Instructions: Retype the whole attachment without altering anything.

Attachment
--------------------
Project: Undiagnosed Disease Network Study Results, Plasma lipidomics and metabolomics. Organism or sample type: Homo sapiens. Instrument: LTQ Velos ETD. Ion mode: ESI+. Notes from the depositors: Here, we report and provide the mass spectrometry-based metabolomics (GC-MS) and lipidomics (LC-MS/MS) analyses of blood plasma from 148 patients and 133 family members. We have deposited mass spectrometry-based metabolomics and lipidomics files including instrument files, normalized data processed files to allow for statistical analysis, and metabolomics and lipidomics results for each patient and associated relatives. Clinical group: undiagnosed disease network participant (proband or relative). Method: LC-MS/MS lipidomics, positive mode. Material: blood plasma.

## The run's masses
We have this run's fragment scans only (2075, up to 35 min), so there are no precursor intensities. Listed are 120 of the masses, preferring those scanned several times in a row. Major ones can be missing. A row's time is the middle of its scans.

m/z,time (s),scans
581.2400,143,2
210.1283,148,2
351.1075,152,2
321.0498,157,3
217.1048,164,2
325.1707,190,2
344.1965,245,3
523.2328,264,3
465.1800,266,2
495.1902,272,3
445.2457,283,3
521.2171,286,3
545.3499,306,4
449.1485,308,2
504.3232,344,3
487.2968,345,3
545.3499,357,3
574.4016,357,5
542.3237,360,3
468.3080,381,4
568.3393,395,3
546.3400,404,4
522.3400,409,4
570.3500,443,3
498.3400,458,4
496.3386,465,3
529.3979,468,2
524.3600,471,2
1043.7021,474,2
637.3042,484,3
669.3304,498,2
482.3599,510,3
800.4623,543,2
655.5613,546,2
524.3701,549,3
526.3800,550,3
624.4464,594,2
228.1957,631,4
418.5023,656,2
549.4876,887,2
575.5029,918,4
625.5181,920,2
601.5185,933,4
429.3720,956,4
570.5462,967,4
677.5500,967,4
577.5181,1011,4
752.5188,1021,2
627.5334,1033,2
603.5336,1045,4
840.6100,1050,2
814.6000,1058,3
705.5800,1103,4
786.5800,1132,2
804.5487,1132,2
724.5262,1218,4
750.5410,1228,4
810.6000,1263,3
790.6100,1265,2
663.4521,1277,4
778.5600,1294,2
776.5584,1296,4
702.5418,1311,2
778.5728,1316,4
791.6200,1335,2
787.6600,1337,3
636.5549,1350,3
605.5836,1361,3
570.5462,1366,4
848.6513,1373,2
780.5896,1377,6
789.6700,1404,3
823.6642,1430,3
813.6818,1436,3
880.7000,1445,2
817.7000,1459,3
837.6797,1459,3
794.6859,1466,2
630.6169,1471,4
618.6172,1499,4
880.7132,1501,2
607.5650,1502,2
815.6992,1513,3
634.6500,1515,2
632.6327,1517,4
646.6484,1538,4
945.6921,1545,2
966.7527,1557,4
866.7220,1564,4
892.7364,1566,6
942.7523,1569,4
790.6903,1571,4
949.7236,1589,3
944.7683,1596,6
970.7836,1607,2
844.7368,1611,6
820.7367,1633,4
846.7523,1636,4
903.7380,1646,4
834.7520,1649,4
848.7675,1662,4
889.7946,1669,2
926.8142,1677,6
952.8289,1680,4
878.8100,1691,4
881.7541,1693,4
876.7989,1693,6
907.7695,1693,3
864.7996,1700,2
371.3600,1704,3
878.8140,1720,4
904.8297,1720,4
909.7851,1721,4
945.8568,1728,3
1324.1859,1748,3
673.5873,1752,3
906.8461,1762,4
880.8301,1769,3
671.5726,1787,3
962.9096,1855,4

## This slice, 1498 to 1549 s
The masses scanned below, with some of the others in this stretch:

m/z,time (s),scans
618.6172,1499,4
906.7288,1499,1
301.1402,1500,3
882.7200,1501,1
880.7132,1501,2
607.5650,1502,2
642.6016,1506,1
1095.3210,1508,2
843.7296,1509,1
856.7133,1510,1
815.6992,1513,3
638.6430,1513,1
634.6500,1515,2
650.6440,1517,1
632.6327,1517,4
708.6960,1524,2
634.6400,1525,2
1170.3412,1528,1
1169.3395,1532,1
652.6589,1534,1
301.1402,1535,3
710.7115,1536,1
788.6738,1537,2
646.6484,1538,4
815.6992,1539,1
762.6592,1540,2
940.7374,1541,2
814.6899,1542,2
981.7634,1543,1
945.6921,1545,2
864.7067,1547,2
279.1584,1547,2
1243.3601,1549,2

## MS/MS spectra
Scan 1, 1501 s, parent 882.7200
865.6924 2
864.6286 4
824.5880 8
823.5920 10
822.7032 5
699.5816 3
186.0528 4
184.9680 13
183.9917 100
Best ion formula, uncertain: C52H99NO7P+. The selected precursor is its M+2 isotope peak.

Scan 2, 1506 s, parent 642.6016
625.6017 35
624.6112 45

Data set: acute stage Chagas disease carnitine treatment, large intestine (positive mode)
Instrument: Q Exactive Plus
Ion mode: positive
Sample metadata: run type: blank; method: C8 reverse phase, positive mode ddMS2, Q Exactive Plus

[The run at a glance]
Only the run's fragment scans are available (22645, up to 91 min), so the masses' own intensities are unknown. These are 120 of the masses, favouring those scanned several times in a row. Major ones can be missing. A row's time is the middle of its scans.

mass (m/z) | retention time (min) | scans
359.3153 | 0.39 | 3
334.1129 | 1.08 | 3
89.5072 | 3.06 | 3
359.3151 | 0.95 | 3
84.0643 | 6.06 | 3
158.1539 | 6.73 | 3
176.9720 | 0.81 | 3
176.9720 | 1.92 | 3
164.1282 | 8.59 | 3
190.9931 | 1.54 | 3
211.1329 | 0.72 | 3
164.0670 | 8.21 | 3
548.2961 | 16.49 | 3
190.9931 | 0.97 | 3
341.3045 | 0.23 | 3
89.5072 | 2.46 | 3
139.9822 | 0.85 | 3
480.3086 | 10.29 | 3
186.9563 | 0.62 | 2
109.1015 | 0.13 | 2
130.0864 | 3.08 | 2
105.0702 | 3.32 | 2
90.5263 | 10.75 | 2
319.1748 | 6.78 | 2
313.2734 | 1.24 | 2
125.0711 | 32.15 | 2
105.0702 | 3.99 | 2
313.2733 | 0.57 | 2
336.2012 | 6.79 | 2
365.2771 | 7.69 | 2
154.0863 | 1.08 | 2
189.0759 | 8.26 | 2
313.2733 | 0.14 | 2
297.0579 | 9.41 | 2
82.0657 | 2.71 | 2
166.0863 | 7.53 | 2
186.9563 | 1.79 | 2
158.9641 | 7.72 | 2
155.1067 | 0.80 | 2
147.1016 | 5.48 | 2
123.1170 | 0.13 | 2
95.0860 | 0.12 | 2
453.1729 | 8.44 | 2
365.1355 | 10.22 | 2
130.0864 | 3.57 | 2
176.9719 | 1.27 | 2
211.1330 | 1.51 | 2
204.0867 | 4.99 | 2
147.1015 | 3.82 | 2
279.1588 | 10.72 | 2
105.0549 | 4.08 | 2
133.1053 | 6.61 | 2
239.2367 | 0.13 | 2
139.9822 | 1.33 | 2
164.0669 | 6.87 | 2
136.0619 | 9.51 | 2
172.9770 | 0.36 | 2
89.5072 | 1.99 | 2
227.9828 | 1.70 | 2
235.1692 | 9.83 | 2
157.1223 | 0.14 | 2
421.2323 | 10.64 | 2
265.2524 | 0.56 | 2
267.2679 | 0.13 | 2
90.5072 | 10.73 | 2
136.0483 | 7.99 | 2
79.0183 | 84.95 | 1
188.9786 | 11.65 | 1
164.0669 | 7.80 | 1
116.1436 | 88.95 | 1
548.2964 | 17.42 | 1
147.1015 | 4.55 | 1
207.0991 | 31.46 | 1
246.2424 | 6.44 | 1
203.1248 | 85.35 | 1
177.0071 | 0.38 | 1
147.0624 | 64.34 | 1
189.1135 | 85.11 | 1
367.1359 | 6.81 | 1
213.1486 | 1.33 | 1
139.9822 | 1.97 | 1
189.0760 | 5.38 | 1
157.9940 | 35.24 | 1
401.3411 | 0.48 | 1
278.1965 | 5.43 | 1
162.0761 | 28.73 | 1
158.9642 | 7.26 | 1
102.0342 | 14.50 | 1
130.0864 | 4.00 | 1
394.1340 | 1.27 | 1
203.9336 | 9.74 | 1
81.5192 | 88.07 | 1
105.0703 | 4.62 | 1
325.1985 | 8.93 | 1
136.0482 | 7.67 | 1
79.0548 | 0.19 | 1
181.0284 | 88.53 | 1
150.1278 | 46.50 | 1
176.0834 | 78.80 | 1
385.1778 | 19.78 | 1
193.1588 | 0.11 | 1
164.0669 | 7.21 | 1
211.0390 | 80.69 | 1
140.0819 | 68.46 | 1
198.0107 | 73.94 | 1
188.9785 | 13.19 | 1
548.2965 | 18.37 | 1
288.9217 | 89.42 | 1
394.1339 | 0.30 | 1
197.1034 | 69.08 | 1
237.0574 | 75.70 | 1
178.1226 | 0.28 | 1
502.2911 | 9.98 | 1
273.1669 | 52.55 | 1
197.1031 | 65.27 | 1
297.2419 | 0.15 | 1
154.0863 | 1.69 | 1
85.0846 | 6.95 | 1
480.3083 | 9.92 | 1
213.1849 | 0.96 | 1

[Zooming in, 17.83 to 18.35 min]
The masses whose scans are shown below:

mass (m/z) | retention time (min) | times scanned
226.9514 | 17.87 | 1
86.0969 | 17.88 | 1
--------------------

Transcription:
Project: Undiagnosed Disease Network Study Results, Plasma lipidomics and metabolomics. Organism or sample type: Homo sapiens. Instrument: LTQ Velos ETD. Ion mode: ESI+. Notes from the depositors: Here, we report and provide the mass spectrometry-based metabolomics (GC-MS) and lipidomics (LC-MS/MS) analyses of blood plasma from 148 patients and 133 family members. We have deposited mass spectrometry-based metabolomics and lipidomics files including instrument files, normalized data processed files to allow for statistical analysis, and metabolomics and lipidomics results for each patient and associated relatives. Clinical group: undiagnosed disease network participant (proband or relative). Method: LC-MS/MS lipidomics, positive mode. Material: blood plasma.

## The run's masses
We have this run's fragment scans only (2075, up to 35 min), so there are no precursor intensities. Listed are 120 of the masses, preferring those scanned several times in a row. Major ones can be missing. A row's time is the middle of its scans.

m/z,time (s),scans
581.2400,143,2
210.1283,148,2
351.1075,152,2
321.0498,157,3
217.1048,164,2
325.1707,190,2
344.1965,245,3
523.2328,264,3
465.1800,266,2
495.1902,272,3
445.2457,283,3
521.2171,286,3
545.3499,306,4
449.1485,308,2
504.3232,344,3
487.2968,345,3
545.3499,357,3
574.4016,357,5
542.3237,360,3
468.3080,381,4
568.3393,395,3
546.3400,404,4
522.3400,409,4
570.3500,443,3
498.3400,458,4
496.3386,465,3
529.3979,468,2
524.3600,471,2
1043.7021,474,2
637.3042,484,3
669.3304,498,2
482.3599,510,3
800.4623,543,2
655.5613,546,2
524.3701,549,3
526.3800,550,3
624.4464,594,2
228.1957,631,4
418.5023,656,2
549.4876,887,2
575.5029,918,4
625.5181,920,2
601.5185,933,4
429.3720,956,4
570.5462,967,4
677.5500,967,4
577.5181,1011,4
752.5188,1021,2
627.5334,1033,2
603.5336,1045,4
840.6100,1050,2
814.6000,1058,3
705.5800,1103,4
786.5800,1132,2
804.5487,1132,2
724.5262,1218,4
750.5410,1228,4
810.6000,1263,3
790.6100,1265,2
663.4521,1277,4
778.5600,1294,2
776.5584,1296,4
702.5418,1311,2
778.5728,1316,4
791.6200,1335,2
787.6600,1337,3
636.5549,1350,3
605.5836,1361,3
570.5462,1366,4
848.6513,1373,2
780.5896,1377,6
789.6700,1404,3
823.6642,1430,3
813.6818,1436,3
880.7000,1445,2
817.7000,1459,3
837.6797,1459,3
794.6859,1466,2
630.6169,1471,4
618.6172,1499,4
880.7132,1501,2
607.5650,1502,2
815.6992,1513,3
634.6500,1515,2
632.6327,1517,4
646.6484,1538,4
945.6921,1545,2
966.7527,1557,4
866.7220,1564,4
892.7364,1566,6
942.7523,1569,4
790.6903,1571,4
949.7236,1589,3
944.7683,1596,6
970.7836,1607,2
844.7368,1611,6
820.7367,1633,4
846.7523,1636,4
903.7380,1646,4
834.7520,1649,4
848.7675,1662,4
889.7946,1669,2
926.8142,1677,6
952.8289,1680,4
878.8100,1691,4
881.7541,1693,4
876.7989,1693,6
907.7695,1693,3
864.7996,1700,2
371.3600,1704,3
878.8140,1720,4
904.8297,1720,4
909.7851,1721,4
945.8568,1728,3
1324.1859,1748,3
673.5873,1752,3
906.8461,1762,4
880.8301,1769,3
671.5726,1787,3
962.9096,1855,4

## This slice, 1498 to 1549 s
The masses scanned below, with some of the others in this stretch:

m/z,time (s),scans
618.6172,1499,4
906.7288,1499,1
301.1402,1500,3
882.7200,1501,1
880.7132,1501,2
607.5650,1502,2
642.6016,1506,1
1095.3210,1508,2
843.7296,1509,1
856.7133,1510,1
815.6992,1513,3
638.6430,1513,1
634.6500,1515,2
650.6440,1517,1
632.6327,1517,4
708.6960,1524,2
634.6400,1525,2
1170.3412,1528,1
1169.3395,1532,1
652.6589,1534,1
301.1402,1535,3
710.7115,1536,1
788.6738,1537,2
646.6484,1538,4
815.6992,1539,1
762.6592,1540,2
940.7374,1541,2
814.6899,1542,2
981.7634,1543,1
945.6921,1545,2
864.7067,1547,2
279.1584,1547,2
1243.3601,1549,2

## MS/MS spectra
Scan 1, 1501 s, parent 882.7200
865.6924 2
864.6286 4
824.5880 8
823.5920 10
822.7032 5
699.5816 3
186.0528 4
184.9680 13
183.9917 100
Best ion formula, uncertain: C52H99NO7P+. The selected precursor is its M+2 isotope peak.

Scan 2, 1506 s, parent 642.6016
625.6017 35
624.6112 45

Data set: acute stage Chagas disease carnitine treatment, large intestine (positive mode)
Instrument: Q Exactive Plus
Ion mode: positive
Sample metadata: run type: blank; method: C8 reverse phase, positive mode ddMS2, Q Exactive Plus

[The run at a glance]
Only the run's fragment scans are available (22645, up to 91 min), so the masses' own intensities are unknown. These are 120 of the masses, favouring those scanned several times in a row. Major ones can be missing. A row's time is the middle of its scans.

mass (m/z) | retention time (min) | scans
359.3153 | 0.39 | 3
334.1129 | 1.08 | 3
89.5072 | 3.06 | 3
359.3151 | 0.95 | 3
84.0643 | 6.06 | 3
158.1539 | 6.73 | 3
176.9720 | 0.81 | 3
176.9720 | 1.92 | 3
164.1282 | 8.59 | 3
190.9931 | 1.54 | 3
211.1329 | 0.72 | 3
164.0670 | 8.21 | 3
548.2961 | 16.49 | 3
190.9931 | 0.97 | 3
341.3045 | 0.23 | 3
89.5072 | 2.46 | 3
139.9822 | 0.85 | 3
480.3086 | 10.29 | 3
186.9563 | 0.62 | 2
109.1015 | 0.13 | 2
130.0864 | 3.08 | 2
105.0702 | 3.32 | 2
90.5263 | 10.75 | 2
319.1748 | 6.78 | 2
313.2734 | 1.24 | 2
125.0711 | 32.15 | 2
105.0702 | 3.99 | 2
313.2733 | 0.57 | 2
336.2012 | 6.79 | 2
365.2771 | 7.69 | 2
154.0863 | 1.08 | 2
189.0759 | 8.26 | 2
313.2733 | 0.14 | 2
297.0579 | 9.41 | 2
82.0657 | 2.71 | 2
166.0863 | 7.53 | 2
186.9563 | 1.79 | 2
158.9641 | 7.72 | 2
155.1067 | 0.80 | 2
147.1016 | 5.48 | 2
123.1170 | 0.13 | 2
95.0860 | 0.12 | 2
453.1729 | 8.44 | 2
365.1355 | 10.22 | 2
130.0864 | 3.57 | 2
176.9719 | 1.27 | 2
211.1330 | 1.51 | 2
204.0867 | 4.99 | 2
147.1015 | 3.82 | 2
279.1588 | 10.72 | 2
105.0549 | 4.08 | 2
133.1053 | 6.61 | 2
239.2367 | 0.13 | 2
139.9822 | 1.33 | 2
164.0669 | 6.87 | 2
136.0619 | 9.51 | 2
172.9770 | 0.36 | 2
89.5072 | 1.99 | 2
227.9828 | 1.70 | 2
235.1692 | 9.83 | 2
157.1223 | 0.14 | 2
421.2323 | 10.64 | 2
265.2524 | 0.56 | 2
267.2679 | 0.13 | 2
90.5072 | 10.73 | 2
136.0483 | 7.99 | 2
79.0183 | 84.95 | 1
188.9786 | 11.65 | 1
164.0669 | 7.80 | 1
116.1436 | 88.95 | 1
548.2964 | 17.42 | 1
147.1015 | 4.55 | 1
207.0991 | 31.46 | 1
246.2424 | 6.44 | 1
203.1248 | 85.35 | 1
177.0071 | 0.38 | 1
147.0624 | 64.34 | 1
189.1135 | 85.11 | 1
367.1359 | 6.81 | 1
213.1486 | 1.33 | 1
139.9822 | 1.97 | 1
189.0760 | 5.38 | 1
157.9940 | 35.24 | 1
401.3411 | 0.48 | 1
278.1965 | 5.43 | 1
162.0761 | 28.73 | 1
158.9642 | 7.26 | 1
102.0342 | 14.50 | 1
130.0864 | 4.00 | 1
394.1340 | 1.27 | 1
203.9336 | 9.74 | 1
81.5192 | 88.07 | 1
105.0703 | 4.62 | 1
325.1985 | 8.93 | 1
136.0482 | 7.67 | 1
79.0548 | 0.19 | 1
181.0284 | 88.53 | 1
150.1278 | 46.50 | 1
176.0834 | 78.80 | 1
385.1778 | 19.78 | 1
193.1588 | 0.11 | 1
164.0669 | 7.21 | 1
211.0390 | 80.69 | 1
140.0819 | 68.46 | 1
198.0107 | 73.94 | 1
188.9785 | 13.19 | 1
548.2965 | 18.37 | 1
288.9217 | 89.42 | 1
394.1339 | 0.30 | 1
197.1034 | 69.08 | 1
237.0574 | 75.70 | 1
178.1226 | 0.28 | 1
502.2911 | 9.98 | 1
273.1669 | 52.55 | 1
197.1031 | 65.27 | 1
297.2419 | 0.15 | 1
154.0863 | 1.69 | 1
85.0846 | 6.95 | 1
480.3083 | 9.92 | 1
213.1849 | 0.96 | 1

[Zooming in, 17.83 to 18.35 min]
The masses whose scans are shown below:

mass (m/z) | retention time (min) | times scanned
226.9514 | 17.87 | 1
86.0969 | 17.88 | 1